Some things are absolutely necessary if you plan to spend any significant time in the garden at the height of the season.  One of those things, I believe, is insect repellent.

I know I spend a lot of time admiring the insects on this blog, and that I went beyond organic in my definition of what the Victory Garden policy would be, all the way to a “no-kill” philosophy (with exceptions for weeds).  I was curious what that would be like, in all respects, having read so much about insect population balance and natural controls that come into play when Nature is allowed to have a bit more say in the garden.

Whether because my yard was one of the only atrazine-free zones in the area, or because that’s just what happens, there were so many insects in my yard by summer’s peak that I felt ready to apply the bear grease ointment described in Philippa Gregory’s Virgin Earth, which she suggests was used by the Native Americans still living near the English colonies in the 17th century.  In the novel, an Englishman uses this folk remedy and it makes his white, pasty skin look even uglier, streaked with red that highlights his unhealthy pallor, whereas on his guide, a young Native American girl, the ointment only deepens and highlights her lovely skin, making it glow and igniting a slow, lustful burn in the Englishman’s heart.

The mosquitos had me ready to smear bear grease all over my body in 95+ degree heat, even knowing its smell would be reminiscent of lard and it would not be flattering to my complexion.  I had to come up with an alternative.

Obviously, I was avoiding the chemical sprays.  Besides the fact that some of those ingredients are scary and I’m not sure I want them in direct contact with my skin, no matter how many government agencies have approved them, I really detest the way they smell.  Seriously, lard would be a more attractive alternative.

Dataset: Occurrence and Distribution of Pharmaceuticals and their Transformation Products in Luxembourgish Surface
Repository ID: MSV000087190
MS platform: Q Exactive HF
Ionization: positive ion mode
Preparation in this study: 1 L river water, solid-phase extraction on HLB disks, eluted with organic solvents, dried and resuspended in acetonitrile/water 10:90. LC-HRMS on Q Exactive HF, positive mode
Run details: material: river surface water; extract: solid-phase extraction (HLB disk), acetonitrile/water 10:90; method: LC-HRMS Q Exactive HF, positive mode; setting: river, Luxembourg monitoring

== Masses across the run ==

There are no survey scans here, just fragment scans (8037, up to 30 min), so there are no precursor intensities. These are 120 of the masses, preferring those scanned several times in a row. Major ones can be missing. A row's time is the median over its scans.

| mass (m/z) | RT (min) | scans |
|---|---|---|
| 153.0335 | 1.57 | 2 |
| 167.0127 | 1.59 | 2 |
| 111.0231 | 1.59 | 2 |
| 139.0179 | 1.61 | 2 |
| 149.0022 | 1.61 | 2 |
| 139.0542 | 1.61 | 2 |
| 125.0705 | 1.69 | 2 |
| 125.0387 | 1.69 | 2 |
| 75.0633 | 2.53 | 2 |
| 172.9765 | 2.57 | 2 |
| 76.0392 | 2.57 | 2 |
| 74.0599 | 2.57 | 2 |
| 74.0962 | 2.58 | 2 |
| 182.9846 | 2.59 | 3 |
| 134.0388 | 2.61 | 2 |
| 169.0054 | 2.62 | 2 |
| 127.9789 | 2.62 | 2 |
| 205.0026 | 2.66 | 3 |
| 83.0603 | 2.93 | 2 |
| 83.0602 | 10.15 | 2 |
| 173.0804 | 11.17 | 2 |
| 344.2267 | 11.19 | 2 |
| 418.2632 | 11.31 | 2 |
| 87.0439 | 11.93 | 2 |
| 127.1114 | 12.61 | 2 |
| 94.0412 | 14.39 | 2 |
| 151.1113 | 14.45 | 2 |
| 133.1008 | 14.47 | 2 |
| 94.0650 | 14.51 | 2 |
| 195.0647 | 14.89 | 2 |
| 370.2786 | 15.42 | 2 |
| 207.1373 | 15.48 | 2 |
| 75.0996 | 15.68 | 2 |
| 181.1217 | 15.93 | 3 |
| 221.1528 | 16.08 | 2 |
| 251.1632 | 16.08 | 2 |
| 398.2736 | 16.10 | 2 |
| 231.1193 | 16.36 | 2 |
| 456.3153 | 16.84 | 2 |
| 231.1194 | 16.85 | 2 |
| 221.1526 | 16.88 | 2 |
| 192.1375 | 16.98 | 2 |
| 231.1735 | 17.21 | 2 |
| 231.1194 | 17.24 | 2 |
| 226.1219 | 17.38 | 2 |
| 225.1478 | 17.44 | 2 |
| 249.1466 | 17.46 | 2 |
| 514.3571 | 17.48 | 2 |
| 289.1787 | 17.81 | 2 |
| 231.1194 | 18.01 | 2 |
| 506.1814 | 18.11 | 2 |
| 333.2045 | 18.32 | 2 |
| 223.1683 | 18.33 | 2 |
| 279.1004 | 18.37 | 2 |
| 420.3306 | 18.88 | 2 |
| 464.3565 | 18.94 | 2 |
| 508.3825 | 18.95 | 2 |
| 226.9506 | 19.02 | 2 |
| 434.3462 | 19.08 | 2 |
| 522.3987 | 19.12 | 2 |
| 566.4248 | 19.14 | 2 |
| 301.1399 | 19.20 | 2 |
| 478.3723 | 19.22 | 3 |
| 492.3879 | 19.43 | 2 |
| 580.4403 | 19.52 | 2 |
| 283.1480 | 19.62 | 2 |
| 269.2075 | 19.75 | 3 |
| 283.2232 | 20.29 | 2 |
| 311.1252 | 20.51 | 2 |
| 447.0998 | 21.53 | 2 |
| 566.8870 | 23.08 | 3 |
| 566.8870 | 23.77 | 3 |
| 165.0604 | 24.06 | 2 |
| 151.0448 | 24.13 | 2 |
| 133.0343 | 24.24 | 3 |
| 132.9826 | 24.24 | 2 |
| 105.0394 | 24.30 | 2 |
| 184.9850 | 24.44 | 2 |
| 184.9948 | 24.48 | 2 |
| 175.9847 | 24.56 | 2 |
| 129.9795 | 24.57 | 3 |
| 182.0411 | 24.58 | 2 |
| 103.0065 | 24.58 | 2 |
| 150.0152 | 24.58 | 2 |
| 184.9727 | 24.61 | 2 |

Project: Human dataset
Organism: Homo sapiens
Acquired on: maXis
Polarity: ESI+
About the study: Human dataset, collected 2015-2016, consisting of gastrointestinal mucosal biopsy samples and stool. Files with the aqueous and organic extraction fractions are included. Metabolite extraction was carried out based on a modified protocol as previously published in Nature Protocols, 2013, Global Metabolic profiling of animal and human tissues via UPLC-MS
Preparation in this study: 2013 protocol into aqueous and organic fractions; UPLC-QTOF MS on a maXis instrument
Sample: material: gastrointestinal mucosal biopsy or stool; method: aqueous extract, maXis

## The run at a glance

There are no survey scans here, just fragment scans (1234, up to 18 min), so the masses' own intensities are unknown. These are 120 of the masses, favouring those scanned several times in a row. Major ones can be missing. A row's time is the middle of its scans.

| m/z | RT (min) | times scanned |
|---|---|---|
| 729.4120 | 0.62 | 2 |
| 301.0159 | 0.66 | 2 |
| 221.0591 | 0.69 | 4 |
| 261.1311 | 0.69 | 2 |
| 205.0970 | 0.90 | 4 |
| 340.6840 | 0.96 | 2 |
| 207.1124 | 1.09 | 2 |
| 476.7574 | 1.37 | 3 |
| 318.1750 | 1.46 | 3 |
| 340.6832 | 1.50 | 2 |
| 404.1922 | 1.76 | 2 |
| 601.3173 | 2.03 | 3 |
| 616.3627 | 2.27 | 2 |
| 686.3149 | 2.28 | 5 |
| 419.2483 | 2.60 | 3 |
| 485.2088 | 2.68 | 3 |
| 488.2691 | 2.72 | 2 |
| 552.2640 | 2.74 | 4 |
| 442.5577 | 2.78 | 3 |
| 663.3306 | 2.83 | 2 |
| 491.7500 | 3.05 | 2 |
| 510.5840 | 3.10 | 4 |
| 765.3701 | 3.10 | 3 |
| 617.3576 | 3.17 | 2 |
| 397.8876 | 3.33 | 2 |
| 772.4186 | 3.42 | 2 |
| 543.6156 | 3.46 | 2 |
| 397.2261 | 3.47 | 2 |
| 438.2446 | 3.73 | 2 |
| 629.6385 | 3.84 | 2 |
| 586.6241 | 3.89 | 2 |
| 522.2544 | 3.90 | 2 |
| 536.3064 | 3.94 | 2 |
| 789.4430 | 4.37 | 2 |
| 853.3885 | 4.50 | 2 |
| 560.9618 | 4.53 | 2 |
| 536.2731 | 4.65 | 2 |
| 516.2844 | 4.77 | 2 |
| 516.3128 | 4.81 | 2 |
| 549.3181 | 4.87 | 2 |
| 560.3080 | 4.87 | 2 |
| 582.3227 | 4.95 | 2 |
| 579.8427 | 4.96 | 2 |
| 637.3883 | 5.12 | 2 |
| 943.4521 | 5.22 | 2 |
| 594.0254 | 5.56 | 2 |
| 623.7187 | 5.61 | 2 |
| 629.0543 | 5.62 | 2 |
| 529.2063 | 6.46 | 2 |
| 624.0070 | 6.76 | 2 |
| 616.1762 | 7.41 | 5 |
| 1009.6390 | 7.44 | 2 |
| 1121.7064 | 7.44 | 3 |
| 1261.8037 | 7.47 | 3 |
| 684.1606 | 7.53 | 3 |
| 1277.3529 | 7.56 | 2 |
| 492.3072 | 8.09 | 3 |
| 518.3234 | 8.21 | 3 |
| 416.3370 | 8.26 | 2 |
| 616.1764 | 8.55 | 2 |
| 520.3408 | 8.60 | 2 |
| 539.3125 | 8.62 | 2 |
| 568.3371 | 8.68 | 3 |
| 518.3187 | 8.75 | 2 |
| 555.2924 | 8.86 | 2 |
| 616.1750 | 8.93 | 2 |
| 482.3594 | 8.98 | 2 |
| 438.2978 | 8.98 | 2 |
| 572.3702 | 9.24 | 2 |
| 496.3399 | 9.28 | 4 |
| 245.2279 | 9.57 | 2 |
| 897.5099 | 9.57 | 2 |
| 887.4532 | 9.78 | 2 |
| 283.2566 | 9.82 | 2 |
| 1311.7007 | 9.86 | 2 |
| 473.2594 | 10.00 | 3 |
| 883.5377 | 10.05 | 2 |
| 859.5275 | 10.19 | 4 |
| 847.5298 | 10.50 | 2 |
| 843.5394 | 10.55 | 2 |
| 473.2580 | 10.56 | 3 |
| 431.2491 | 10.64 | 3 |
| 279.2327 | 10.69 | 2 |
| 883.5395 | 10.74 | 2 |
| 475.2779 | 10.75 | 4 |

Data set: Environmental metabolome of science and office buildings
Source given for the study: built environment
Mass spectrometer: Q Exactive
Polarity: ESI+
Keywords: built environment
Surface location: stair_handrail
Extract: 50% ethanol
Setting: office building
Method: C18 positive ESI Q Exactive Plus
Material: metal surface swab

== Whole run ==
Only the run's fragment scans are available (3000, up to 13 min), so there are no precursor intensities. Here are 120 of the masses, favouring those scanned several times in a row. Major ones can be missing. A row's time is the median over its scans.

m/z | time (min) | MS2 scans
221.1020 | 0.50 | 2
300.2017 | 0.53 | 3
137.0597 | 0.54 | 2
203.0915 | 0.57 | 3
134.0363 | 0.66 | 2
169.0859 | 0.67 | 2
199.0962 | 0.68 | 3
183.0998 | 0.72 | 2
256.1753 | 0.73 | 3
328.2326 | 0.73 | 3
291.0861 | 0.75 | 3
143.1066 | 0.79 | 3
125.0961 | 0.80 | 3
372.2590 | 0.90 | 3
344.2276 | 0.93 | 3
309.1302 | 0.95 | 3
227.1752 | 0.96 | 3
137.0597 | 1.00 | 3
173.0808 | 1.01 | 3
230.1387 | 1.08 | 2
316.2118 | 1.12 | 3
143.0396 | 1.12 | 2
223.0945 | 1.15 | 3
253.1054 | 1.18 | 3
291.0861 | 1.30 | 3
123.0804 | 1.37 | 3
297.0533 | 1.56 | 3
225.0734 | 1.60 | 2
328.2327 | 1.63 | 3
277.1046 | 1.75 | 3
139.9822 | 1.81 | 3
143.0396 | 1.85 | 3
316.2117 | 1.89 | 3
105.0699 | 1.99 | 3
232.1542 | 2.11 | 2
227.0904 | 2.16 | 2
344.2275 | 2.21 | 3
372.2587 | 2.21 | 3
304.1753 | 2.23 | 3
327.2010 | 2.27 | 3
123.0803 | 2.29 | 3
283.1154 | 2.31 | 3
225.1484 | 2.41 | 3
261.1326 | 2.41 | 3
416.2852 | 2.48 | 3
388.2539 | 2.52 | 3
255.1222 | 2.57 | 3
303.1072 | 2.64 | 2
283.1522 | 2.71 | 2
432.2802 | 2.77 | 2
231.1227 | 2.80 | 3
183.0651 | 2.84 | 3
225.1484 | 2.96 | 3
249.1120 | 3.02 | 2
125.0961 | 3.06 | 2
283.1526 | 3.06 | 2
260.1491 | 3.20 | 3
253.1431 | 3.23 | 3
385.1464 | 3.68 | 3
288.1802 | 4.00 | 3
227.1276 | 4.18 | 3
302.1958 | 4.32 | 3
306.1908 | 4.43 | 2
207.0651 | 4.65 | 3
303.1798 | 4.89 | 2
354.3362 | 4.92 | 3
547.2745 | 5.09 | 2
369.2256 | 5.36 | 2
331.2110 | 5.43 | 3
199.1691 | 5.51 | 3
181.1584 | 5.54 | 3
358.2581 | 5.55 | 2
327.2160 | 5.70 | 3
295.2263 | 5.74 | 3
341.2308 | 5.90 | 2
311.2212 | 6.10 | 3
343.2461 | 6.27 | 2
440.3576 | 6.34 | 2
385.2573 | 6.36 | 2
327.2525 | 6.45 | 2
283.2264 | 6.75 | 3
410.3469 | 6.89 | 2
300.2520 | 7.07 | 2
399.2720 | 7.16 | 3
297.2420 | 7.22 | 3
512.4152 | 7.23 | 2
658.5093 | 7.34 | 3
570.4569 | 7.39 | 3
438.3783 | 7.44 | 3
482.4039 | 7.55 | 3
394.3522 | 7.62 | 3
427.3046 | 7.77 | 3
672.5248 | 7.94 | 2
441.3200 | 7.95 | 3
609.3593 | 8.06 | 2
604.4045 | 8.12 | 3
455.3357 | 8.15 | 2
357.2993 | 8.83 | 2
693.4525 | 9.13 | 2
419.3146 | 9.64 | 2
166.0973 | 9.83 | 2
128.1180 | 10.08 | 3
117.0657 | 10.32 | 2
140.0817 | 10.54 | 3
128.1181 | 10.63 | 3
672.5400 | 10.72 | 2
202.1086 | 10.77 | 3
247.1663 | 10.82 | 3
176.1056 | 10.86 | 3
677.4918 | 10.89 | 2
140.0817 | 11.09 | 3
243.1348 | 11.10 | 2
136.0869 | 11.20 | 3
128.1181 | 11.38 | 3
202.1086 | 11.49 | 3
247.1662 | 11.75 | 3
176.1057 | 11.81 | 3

So I made my own insect repellent.  I’m sure I’ll refine the formula and application methods as the seasons pass, but this summer I settled on this recipe:

  • 4 oz. olive oil
  • 10 drops Wild Lavender essential oil
  • 10 drops Tea Tree essential oil
  • 10 drops Lemongrass essential oil
  • 5 drops Blue Tansy essential oil
  • 3 drops Geranium essential oil

Shake it up and be sure to let it steep overnight before you try to use it.

I would dip my fingers into the oil and spread it on exposed skin before going out to do gardening chores.  It was a bit, uh, oily for my taste, especially at first, and especially in the muggiest heat.  But I got used to it eventually — and olive oil turns out to do wonders for the skin.  (The dry skin on my hands was most appreciative.)  And if I just wanted a quick trip outside, a dab on my pulse points, especially ankles and the backs of the knees and behind the ears, seemed to do the trick.

For very short trips, anyway.  The problem being that for a gardener to take a very short trip into the garden is nearly impossible, a subject on which Carol over at May Dreams Gardens has written a hilarious post.  Most of the time, I ended up running back inside only after I’d looked down to realize I was being eaten alive.

Once, when I’d stayed out about 40 minutes with my pulse-point-only treatment, I counted seven mosquitos feeding from my unprotected skin simultaneously.  But I swear, I was only going out to pick a few gherkins for lunch.

You can see why I need to develop a less oily version for next season, and a better, quicker application method, à la something that would work in a spray bottle.  I’m thinking of trying a recipe with witch hazel as the base.